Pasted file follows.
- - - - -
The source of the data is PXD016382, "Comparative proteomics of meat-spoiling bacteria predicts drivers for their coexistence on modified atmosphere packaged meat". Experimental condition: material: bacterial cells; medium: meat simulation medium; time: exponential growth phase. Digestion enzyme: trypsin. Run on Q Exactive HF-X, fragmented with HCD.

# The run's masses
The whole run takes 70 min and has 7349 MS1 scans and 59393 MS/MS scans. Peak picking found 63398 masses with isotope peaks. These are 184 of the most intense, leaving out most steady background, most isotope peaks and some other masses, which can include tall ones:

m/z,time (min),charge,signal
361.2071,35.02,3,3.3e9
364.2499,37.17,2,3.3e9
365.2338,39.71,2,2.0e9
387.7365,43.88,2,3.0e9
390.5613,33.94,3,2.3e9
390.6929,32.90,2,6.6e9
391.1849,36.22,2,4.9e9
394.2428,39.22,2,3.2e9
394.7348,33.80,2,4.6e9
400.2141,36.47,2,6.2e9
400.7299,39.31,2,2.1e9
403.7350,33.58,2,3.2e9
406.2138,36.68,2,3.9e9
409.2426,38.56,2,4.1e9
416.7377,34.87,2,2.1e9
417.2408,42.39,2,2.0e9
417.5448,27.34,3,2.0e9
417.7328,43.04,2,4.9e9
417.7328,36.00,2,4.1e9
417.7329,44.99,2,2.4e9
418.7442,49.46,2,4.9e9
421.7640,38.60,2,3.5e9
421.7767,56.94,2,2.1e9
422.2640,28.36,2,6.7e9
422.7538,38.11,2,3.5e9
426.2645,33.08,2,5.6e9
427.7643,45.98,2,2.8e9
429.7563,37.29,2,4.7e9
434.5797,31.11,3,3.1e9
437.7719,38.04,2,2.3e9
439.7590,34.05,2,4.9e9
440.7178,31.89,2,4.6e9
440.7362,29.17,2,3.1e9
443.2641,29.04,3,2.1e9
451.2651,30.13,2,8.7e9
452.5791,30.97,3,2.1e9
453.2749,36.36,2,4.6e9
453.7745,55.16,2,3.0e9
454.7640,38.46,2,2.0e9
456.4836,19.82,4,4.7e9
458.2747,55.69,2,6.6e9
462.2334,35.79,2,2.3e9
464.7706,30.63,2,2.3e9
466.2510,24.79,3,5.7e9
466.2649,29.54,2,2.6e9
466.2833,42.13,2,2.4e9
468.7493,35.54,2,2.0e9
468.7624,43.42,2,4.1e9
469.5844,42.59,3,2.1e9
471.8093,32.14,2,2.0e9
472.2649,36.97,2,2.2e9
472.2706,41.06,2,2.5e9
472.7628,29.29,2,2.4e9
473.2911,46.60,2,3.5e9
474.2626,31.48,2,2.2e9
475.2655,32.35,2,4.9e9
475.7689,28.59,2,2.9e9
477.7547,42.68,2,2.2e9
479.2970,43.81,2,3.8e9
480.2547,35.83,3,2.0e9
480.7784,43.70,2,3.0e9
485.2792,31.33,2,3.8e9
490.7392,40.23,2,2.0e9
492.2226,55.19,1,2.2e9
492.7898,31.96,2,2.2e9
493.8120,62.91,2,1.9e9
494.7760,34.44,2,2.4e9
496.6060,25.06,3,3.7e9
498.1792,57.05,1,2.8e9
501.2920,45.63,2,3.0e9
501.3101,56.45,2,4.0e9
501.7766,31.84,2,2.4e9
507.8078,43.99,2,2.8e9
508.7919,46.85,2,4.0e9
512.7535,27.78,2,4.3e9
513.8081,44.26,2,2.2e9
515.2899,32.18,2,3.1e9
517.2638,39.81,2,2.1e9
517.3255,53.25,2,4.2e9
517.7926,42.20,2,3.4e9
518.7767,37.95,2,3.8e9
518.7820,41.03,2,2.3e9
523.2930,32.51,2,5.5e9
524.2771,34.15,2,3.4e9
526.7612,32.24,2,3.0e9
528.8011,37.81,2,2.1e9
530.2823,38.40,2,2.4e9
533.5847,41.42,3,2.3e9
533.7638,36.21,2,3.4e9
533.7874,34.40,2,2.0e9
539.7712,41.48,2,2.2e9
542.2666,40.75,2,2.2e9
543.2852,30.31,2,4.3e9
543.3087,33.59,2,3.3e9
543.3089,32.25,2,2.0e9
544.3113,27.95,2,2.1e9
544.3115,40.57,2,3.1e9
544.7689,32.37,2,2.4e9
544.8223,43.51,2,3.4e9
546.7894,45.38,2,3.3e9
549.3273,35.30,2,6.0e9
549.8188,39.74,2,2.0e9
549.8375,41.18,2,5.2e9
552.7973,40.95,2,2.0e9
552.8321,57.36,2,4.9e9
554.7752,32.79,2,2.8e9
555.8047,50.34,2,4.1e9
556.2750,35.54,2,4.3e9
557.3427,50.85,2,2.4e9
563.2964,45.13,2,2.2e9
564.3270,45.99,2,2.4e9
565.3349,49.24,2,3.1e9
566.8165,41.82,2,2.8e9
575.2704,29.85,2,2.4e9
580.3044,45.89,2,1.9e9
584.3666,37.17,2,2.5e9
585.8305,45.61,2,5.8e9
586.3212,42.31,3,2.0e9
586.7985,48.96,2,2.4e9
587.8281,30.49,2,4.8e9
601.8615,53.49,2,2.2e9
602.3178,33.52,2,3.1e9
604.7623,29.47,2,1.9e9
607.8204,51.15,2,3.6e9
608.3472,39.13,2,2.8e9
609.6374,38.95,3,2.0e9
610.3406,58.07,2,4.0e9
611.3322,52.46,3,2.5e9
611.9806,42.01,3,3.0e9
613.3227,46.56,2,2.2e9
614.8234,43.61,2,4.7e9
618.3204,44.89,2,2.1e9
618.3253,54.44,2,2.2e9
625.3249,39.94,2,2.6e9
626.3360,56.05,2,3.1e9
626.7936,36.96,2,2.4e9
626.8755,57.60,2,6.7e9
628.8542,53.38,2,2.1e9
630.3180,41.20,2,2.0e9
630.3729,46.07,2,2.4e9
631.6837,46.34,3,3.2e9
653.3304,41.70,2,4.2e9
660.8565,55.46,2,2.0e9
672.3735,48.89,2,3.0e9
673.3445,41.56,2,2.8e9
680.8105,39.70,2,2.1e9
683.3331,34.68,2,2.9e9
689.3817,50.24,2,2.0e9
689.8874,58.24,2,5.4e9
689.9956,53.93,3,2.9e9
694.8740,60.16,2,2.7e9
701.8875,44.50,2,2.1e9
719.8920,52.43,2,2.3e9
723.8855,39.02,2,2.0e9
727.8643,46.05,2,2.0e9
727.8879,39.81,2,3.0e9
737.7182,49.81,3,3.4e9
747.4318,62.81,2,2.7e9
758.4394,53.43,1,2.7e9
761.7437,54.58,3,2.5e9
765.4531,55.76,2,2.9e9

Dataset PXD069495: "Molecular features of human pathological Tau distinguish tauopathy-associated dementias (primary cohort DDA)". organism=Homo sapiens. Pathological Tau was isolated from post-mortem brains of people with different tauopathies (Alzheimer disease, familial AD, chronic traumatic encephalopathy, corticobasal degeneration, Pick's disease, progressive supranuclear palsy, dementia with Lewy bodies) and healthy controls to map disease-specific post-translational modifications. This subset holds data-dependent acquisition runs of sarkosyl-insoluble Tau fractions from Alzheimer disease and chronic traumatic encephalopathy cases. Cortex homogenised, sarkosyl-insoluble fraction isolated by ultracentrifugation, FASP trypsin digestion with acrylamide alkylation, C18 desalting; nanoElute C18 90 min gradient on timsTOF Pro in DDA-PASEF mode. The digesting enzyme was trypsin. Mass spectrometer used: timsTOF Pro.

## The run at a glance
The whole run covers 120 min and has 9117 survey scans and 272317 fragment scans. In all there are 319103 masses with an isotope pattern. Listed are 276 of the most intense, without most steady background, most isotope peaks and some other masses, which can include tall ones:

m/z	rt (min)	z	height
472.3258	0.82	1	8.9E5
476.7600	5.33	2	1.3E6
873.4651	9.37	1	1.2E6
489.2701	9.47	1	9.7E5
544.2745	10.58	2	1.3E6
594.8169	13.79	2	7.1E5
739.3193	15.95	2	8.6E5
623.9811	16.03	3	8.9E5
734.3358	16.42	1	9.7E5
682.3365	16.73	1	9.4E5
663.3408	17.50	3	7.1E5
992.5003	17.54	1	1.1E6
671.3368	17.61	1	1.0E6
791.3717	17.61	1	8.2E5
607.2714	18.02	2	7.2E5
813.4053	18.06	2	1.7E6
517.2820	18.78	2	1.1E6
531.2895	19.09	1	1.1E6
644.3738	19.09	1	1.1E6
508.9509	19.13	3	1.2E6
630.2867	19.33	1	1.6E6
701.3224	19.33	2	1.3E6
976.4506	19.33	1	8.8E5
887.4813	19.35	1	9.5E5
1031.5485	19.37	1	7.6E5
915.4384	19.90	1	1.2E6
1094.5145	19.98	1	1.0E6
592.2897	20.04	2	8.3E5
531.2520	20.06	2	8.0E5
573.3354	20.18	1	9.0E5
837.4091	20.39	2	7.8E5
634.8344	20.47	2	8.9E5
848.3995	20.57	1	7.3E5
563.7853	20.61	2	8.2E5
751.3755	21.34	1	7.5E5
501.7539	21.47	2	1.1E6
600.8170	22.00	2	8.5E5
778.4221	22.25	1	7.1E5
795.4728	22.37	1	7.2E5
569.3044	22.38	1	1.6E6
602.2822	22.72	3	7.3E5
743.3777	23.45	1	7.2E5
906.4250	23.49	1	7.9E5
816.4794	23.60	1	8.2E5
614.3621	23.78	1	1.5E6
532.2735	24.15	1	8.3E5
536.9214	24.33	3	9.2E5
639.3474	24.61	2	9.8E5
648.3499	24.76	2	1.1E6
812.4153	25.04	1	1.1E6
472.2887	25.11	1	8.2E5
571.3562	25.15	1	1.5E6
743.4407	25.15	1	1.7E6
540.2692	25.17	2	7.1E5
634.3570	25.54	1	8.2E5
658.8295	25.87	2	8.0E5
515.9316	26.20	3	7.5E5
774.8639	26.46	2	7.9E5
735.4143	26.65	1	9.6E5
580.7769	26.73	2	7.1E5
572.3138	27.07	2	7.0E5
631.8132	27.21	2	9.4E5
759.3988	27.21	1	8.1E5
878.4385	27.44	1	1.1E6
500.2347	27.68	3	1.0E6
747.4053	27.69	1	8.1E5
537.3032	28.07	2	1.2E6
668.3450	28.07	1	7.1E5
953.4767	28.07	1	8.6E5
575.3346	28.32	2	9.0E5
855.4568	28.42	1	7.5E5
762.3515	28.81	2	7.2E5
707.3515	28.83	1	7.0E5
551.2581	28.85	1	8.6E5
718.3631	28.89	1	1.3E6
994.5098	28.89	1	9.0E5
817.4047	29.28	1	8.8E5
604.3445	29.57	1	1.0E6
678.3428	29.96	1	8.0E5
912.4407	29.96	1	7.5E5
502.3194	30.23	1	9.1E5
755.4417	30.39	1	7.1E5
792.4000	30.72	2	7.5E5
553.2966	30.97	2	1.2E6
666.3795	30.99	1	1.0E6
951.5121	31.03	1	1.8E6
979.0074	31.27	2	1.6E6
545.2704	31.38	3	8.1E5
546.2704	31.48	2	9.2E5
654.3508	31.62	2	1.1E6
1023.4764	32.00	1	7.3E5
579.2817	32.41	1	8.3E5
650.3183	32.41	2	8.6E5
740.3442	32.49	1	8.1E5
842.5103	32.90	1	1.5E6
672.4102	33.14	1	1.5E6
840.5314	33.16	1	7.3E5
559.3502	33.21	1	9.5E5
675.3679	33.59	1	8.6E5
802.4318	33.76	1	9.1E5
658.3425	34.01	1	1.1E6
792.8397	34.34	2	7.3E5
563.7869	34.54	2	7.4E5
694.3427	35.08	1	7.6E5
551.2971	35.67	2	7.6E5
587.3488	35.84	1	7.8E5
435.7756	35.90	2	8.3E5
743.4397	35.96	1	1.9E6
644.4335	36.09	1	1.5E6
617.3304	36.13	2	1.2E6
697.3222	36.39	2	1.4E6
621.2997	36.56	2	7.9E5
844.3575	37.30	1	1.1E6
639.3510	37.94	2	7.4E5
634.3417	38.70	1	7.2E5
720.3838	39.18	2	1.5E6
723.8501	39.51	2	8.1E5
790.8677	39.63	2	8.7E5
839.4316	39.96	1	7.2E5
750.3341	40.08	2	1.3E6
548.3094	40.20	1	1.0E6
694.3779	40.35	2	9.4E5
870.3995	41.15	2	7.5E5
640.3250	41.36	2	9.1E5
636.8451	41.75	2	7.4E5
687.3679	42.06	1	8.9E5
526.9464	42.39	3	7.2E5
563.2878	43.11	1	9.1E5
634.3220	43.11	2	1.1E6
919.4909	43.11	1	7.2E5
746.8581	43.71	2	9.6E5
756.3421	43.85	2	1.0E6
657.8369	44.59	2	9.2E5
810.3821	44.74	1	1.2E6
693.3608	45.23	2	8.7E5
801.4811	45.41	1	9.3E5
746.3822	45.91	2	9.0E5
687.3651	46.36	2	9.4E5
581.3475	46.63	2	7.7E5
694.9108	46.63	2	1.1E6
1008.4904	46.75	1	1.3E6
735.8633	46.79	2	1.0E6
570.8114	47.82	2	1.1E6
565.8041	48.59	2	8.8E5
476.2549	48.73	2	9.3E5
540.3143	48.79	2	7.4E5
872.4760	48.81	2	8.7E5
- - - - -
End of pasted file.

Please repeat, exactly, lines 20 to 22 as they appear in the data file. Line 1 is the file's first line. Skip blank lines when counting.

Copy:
417.2408,42.39,2,2.0e9
417.5448,27.34,3,2.0e9
417.7328,43.04,2,4.9e9